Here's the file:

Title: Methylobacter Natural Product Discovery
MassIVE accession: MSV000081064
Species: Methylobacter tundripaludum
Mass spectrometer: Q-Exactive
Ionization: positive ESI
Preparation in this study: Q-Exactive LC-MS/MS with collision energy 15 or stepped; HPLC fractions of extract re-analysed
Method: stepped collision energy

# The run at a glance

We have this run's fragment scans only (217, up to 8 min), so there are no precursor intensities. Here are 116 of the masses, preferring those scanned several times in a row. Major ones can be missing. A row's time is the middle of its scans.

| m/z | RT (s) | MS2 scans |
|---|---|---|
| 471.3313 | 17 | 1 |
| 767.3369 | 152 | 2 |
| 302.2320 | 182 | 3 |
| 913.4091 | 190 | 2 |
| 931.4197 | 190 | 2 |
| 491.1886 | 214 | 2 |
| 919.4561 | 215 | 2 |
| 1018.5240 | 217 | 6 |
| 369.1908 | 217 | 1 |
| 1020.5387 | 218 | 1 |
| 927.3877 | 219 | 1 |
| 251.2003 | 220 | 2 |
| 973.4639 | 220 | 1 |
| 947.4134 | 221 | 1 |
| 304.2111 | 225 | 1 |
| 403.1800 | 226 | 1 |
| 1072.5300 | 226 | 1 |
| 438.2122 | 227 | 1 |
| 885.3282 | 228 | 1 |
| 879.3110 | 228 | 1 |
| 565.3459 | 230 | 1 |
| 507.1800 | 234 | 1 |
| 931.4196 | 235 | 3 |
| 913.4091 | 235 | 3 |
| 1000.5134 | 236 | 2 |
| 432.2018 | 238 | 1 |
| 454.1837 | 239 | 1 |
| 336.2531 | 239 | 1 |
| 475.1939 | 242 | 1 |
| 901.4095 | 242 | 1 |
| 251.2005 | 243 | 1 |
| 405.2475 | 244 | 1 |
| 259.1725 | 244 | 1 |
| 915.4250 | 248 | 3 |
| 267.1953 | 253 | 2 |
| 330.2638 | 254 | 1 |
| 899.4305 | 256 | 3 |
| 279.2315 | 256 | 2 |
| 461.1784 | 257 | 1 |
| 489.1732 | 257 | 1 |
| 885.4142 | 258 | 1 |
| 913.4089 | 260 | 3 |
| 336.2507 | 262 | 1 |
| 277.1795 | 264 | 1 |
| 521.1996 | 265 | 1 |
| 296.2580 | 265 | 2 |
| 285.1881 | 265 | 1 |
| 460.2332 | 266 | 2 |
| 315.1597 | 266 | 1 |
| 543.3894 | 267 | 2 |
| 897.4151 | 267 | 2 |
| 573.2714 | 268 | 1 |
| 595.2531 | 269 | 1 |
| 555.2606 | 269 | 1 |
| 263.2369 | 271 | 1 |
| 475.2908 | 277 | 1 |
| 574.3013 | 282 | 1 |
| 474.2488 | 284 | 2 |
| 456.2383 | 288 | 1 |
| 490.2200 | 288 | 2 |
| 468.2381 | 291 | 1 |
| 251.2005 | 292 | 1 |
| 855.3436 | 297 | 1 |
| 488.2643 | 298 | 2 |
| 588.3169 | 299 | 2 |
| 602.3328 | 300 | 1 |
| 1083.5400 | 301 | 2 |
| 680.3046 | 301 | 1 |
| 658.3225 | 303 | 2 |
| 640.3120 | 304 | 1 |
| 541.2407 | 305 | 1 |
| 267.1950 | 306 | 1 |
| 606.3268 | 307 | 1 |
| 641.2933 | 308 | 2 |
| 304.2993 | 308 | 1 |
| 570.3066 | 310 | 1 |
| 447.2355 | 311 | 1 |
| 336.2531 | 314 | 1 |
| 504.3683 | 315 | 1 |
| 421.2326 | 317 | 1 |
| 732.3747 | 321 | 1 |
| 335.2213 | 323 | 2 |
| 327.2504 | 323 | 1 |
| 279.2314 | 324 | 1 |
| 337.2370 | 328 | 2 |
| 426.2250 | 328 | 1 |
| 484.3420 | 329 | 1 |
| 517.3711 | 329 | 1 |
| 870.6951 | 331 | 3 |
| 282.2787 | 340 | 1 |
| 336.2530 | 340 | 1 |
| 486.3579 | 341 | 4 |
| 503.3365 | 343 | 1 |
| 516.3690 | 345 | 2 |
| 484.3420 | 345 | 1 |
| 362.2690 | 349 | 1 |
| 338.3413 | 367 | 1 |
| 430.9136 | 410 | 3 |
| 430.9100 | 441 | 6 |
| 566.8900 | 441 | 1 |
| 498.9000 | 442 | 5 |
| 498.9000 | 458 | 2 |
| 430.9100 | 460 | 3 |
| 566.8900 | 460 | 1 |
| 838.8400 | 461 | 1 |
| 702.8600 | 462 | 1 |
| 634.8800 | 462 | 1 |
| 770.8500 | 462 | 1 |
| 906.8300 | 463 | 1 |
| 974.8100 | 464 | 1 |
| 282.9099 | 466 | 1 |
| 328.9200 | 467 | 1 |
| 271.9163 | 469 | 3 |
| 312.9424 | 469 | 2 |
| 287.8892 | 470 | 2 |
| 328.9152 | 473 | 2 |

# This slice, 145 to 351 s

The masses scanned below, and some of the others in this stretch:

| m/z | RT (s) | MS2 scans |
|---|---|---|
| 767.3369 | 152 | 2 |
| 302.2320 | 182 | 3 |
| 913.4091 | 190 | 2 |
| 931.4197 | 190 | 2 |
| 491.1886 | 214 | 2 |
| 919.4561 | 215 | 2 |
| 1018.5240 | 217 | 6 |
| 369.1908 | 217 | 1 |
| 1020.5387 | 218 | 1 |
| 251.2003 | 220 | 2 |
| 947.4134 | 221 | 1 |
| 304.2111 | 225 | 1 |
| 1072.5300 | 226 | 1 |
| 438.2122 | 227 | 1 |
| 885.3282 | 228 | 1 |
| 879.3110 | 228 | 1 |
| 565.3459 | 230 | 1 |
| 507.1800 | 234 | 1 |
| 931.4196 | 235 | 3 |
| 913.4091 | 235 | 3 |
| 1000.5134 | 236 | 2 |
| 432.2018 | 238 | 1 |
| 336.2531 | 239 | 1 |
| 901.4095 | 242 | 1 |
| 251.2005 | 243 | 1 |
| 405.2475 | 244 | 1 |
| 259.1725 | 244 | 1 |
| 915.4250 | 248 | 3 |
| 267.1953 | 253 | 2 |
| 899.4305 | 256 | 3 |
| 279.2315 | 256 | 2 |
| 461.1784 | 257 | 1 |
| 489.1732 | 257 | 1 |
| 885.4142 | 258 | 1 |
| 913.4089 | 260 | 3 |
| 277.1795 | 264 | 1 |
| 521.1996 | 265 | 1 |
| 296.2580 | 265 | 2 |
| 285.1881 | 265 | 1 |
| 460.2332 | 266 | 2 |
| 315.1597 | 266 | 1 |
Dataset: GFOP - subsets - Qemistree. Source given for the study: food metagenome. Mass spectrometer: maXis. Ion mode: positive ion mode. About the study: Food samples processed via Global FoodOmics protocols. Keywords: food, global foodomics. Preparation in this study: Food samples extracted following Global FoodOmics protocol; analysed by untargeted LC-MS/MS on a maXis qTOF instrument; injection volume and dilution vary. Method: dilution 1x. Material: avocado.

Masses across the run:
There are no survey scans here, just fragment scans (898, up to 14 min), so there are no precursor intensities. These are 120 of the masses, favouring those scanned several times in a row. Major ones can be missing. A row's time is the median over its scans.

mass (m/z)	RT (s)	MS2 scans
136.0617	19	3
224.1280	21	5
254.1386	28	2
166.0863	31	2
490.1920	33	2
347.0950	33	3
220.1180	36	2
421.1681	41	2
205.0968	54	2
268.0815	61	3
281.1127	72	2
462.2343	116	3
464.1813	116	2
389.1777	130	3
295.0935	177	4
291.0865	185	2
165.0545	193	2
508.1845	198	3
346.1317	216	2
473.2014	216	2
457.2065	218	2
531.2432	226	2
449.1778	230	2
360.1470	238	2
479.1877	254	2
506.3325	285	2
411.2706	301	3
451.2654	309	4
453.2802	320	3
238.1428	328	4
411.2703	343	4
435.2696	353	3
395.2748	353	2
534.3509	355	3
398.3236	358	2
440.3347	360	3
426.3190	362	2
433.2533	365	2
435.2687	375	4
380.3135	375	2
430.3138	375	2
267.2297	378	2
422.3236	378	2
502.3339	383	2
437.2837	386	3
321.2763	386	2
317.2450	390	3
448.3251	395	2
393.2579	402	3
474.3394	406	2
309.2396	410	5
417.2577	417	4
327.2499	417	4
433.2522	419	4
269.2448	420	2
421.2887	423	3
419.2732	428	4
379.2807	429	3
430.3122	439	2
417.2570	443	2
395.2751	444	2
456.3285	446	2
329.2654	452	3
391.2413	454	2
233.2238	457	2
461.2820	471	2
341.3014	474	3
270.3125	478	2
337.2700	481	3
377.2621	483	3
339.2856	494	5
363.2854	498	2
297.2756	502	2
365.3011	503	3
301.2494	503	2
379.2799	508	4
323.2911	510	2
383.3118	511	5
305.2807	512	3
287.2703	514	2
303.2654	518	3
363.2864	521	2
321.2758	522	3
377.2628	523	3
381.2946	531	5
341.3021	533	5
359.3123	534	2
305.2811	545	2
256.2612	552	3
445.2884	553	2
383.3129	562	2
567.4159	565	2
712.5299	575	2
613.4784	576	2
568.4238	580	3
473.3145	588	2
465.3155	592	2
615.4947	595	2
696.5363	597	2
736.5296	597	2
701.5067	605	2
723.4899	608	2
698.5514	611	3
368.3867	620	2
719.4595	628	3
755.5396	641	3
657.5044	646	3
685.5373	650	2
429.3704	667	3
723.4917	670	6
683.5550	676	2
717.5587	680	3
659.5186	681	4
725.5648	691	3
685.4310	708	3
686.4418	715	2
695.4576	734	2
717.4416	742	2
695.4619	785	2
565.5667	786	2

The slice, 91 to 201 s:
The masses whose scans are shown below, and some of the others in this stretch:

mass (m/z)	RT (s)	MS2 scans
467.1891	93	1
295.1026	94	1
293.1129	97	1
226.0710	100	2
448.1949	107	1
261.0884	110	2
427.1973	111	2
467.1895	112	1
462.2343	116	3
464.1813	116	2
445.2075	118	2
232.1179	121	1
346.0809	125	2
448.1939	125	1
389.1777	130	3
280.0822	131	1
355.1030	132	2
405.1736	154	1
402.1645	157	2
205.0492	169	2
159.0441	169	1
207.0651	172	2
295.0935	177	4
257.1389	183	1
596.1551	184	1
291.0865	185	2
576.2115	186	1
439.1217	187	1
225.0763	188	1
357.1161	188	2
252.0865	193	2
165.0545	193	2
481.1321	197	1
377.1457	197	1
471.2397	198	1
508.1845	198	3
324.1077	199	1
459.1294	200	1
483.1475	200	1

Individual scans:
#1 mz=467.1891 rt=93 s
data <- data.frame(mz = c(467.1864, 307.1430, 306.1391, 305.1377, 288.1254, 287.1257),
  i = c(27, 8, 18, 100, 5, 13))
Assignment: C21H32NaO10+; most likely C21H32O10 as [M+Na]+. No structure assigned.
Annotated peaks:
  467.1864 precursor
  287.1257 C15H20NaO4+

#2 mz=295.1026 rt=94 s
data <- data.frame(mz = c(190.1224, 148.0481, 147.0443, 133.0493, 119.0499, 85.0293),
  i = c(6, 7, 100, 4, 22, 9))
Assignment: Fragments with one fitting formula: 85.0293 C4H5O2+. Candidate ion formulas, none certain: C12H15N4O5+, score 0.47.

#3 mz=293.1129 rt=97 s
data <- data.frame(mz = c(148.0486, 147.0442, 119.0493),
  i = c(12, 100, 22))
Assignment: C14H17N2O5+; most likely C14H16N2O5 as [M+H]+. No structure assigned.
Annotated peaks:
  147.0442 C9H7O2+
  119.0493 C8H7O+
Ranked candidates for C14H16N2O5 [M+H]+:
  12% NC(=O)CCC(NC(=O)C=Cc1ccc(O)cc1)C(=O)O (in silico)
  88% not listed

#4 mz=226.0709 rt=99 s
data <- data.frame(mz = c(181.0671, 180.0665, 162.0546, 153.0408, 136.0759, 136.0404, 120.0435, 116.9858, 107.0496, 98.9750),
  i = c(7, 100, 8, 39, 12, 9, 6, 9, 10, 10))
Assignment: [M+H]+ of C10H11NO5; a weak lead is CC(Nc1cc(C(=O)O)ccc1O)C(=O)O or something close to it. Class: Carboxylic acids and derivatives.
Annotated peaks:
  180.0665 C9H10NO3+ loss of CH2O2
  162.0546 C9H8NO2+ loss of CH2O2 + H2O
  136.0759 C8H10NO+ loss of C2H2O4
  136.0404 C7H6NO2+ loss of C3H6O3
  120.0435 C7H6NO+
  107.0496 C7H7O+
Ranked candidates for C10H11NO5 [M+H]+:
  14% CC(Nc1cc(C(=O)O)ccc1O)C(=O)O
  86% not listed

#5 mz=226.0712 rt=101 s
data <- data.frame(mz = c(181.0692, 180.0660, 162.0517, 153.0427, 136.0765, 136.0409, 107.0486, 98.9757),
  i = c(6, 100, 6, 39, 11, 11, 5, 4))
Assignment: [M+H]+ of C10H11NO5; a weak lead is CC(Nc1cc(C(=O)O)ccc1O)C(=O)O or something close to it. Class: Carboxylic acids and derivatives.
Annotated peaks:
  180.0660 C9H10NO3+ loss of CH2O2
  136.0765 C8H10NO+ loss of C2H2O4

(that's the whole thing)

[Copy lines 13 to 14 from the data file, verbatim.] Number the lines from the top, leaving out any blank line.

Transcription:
| 767.3369 | 152 | 2 |
| 302.2320 | 182 | 3 |